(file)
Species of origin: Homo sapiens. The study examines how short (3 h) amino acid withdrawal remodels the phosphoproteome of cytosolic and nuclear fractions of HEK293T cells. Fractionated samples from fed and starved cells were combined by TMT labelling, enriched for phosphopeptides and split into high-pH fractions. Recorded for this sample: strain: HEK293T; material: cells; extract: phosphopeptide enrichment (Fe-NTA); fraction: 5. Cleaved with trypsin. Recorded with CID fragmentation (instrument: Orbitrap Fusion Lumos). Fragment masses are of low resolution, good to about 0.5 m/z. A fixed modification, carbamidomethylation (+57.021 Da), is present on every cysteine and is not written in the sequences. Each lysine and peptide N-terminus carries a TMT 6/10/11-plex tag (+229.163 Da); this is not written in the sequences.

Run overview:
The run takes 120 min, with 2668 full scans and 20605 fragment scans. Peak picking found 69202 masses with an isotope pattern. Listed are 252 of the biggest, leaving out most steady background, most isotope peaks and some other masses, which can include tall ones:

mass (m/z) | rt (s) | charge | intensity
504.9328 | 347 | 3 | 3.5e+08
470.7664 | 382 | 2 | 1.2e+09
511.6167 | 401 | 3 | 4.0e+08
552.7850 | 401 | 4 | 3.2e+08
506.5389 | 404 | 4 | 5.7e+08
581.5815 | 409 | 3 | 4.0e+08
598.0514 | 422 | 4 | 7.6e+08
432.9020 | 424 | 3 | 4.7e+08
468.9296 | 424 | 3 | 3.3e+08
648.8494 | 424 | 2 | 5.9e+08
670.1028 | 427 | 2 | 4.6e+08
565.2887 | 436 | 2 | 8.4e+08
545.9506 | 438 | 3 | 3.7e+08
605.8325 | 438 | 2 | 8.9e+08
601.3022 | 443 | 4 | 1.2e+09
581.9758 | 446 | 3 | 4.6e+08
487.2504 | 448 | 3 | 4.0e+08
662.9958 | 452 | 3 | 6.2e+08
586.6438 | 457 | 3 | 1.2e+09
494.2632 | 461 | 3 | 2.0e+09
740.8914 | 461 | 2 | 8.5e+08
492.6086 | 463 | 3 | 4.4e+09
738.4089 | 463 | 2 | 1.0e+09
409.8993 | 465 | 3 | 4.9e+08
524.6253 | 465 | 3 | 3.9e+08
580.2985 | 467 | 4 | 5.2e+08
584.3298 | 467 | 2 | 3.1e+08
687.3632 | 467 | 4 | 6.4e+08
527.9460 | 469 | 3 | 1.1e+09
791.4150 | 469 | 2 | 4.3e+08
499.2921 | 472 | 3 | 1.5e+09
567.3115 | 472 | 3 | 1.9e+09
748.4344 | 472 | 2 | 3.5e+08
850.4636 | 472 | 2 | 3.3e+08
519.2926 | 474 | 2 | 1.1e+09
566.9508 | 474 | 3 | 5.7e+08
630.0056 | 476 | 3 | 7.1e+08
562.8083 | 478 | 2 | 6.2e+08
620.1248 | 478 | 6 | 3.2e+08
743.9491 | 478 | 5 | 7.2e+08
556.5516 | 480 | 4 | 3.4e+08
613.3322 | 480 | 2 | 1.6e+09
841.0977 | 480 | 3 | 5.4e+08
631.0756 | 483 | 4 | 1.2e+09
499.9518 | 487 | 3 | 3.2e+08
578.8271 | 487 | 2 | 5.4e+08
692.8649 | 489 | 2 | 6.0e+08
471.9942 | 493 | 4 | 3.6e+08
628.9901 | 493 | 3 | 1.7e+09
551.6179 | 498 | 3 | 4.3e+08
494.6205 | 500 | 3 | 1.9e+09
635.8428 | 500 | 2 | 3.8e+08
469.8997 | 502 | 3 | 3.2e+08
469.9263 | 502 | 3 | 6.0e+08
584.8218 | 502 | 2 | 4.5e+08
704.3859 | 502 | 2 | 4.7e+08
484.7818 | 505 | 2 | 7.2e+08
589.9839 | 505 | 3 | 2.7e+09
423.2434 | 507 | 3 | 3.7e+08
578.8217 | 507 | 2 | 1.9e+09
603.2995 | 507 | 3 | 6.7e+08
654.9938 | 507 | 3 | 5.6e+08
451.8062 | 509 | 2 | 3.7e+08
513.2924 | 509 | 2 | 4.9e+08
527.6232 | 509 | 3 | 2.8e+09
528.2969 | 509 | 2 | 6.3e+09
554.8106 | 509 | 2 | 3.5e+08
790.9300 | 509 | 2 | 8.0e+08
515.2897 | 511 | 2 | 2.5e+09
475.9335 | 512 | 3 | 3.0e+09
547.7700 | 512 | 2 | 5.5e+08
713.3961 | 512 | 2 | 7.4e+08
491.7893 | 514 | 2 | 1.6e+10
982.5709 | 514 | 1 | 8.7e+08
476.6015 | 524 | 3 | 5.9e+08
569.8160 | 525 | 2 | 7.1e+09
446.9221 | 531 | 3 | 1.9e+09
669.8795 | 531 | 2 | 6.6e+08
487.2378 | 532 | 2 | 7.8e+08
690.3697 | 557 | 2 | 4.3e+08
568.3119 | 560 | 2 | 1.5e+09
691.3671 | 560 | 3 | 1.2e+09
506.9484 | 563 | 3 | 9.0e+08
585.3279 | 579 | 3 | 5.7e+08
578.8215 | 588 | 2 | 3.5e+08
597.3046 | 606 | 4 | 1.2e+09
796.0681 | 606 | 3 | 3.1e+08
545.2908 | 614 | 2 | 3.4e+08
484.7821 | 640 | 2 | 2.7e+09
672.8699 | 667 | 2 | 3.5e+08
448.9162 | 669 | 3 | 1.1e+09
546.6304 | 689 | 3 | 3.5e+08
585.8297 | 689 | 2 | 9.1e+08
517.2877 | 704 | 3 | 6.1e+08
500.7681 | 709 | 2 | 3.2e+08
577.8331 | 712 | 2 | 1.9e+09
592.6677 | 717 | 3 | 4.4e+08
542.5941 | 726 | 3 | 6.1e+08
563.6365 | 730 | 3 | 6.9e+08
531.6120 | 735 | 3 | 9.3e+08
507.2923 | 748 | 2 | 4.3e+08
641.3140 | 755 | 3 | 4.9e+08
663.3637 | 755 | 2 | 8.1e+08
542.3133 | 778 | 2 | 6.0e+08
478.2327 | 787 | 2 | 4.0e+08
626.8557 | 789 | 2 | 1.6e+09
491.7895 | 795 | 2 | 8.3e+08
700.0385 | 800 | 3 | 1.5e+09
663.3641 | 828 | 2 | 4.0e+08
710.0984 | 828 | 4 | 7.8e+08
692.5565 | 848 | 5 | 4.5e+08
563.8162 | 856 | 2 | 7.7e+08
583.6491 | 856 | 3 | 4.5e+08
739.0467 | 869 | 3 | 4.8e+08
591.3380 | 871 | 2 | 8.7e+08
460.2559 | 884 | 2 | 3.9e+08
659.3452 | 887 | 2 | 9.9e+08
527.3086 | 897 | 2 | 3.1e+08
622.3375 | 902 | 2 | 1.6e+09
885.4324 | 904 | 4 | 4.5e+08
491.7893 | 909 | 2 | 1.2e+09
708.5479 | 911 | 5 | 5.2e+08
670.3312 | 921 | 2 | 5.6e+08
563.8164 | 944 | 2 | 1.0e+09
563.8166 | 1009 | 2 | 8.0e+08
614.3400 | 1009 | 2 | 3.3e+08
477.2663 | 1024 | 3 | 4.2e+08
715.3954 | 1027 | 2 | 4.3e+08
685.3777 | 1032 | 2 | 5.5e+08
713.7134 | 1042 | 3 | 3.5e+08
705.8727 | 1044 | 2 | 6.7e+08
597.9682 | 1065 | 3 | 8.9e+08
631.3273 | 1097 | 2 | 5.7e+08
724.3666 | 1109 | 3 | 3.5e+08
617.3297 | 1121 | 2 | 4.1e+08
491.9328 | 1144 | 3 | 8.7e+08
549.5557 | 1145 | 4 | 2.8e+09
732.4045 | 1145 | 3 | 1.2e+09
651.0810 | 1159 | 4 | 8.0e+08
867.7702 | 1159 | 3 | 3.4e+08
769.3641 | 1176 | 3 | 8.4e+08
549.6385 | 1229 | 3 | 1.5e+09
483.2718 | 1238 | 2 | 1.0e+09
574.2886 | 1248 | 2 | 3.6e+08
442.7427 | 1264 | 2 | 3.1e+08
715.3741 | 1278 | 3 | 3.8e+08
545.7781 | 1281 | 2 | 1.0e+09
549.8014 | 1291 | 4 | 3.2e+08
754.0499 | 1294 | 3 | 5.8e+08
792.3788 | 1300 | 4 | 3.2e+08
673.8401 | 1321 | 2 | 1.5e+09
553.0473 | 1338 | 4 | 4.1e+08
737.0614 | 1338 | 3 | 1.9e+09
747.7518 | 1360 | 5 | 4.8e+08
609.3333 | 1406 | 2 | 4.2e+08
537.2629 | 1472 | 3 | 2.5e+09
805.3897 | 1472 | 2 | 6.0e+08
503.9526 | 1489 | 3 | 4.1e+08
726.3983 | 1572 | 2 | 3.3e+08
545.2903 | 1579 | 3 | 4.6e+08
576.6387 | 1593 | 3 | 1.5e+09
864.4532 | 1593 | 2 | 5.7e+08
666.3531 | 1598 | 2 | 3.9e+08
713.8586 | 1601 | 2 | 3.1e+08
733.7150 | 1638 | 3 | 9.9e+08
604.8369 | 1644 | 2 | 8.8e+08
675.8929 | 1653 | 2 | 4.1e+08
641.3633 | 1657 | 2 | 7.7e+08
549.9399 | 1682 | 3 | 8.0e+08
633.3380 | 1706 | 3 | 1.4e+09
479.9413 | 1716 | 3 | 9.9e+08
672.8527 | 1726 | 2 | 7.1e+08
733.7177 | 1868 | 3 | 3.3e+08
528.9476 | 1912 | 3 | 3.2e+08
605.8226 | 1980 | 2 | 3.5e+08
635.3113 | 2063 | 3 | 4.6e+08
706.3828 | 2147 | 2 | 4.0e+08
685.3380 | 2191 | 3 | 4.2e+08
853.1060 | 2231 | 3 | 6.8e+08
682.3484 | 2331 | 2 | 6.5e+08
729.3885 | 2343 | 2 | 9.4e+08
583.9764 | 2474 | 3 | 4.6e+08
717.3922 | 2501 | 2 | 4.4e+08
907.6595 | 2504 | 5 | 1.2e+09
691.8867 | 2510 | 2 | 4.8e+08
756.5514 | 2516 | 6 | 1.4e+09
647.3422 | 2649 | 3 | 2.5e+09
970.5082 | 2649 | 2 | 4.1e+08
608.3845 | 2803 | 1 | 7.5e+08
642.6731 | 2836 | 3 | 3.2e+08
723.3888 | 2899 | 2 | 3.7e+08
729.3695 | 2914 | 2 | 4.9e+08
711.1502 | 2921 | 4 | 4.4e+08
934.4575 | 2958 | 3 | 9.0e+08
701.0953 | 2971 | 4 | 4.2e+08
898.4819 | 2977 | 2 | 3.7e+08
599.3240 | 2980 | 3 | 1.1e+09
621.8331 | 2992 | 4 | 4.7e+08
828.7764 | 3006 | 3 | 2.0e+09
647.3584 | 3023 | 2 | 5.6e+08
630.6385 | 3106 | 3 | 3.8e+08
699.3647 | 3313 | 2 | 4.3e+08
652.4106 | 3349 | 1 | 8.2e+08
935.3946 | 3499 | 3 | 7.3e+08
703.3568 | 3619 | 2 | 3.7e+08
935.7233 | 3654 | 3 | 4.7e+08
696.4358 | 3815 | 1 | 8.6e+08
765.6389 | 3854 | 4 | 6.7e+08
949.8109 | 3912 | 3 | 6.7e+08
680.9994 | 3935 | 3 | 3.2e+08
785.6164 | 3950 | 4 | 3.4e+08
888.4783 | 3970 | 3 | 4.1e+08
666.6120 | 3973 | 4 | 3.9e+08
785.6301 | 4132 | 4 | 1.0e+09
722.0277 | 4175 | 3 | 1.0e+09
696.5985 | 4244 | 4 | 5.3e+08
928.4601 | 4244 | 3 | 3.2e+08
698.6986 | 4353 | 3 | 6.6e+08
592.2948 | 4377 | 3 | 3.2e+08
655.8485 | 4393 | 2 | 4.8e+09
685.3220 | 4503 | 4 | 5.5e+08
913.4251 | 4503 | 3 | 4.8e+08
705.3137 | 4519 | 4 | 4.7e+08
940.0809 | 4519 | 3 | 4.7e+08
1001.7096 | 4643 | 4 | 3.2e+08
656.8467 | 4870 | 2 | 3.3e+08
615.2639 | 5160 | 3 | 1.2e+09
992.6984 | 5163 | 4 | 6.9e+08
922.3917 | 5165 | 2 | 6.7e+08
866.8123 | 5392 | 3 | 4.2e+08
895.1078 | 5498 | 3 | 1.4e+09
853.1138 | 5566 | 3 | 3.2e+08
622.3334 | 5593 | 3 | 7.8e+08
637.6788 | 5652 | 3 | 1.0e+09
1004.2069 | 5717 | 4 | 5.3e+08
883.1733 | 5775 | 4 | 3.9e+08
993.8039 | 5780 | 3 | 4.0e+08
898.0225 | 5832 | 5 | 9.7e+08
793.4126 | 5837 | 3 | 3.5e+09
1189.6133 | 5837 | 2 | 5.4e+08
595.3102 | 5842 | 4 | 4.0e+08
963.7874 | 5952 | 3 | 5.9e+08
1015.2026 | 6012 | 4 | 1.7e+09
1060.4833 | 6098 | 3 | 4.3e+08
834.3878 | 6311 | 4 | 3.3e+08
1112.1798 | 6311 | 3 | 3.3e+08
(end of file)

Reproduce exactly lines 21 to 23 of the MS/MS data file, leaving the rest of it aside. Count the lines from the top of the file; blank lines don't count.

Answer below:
487.2504 | 448 | 3 | 4.0e+08
662.9958 | 452 | 3 | 6.2e+08
586.6438 | 457 | 3 | 1.2e+09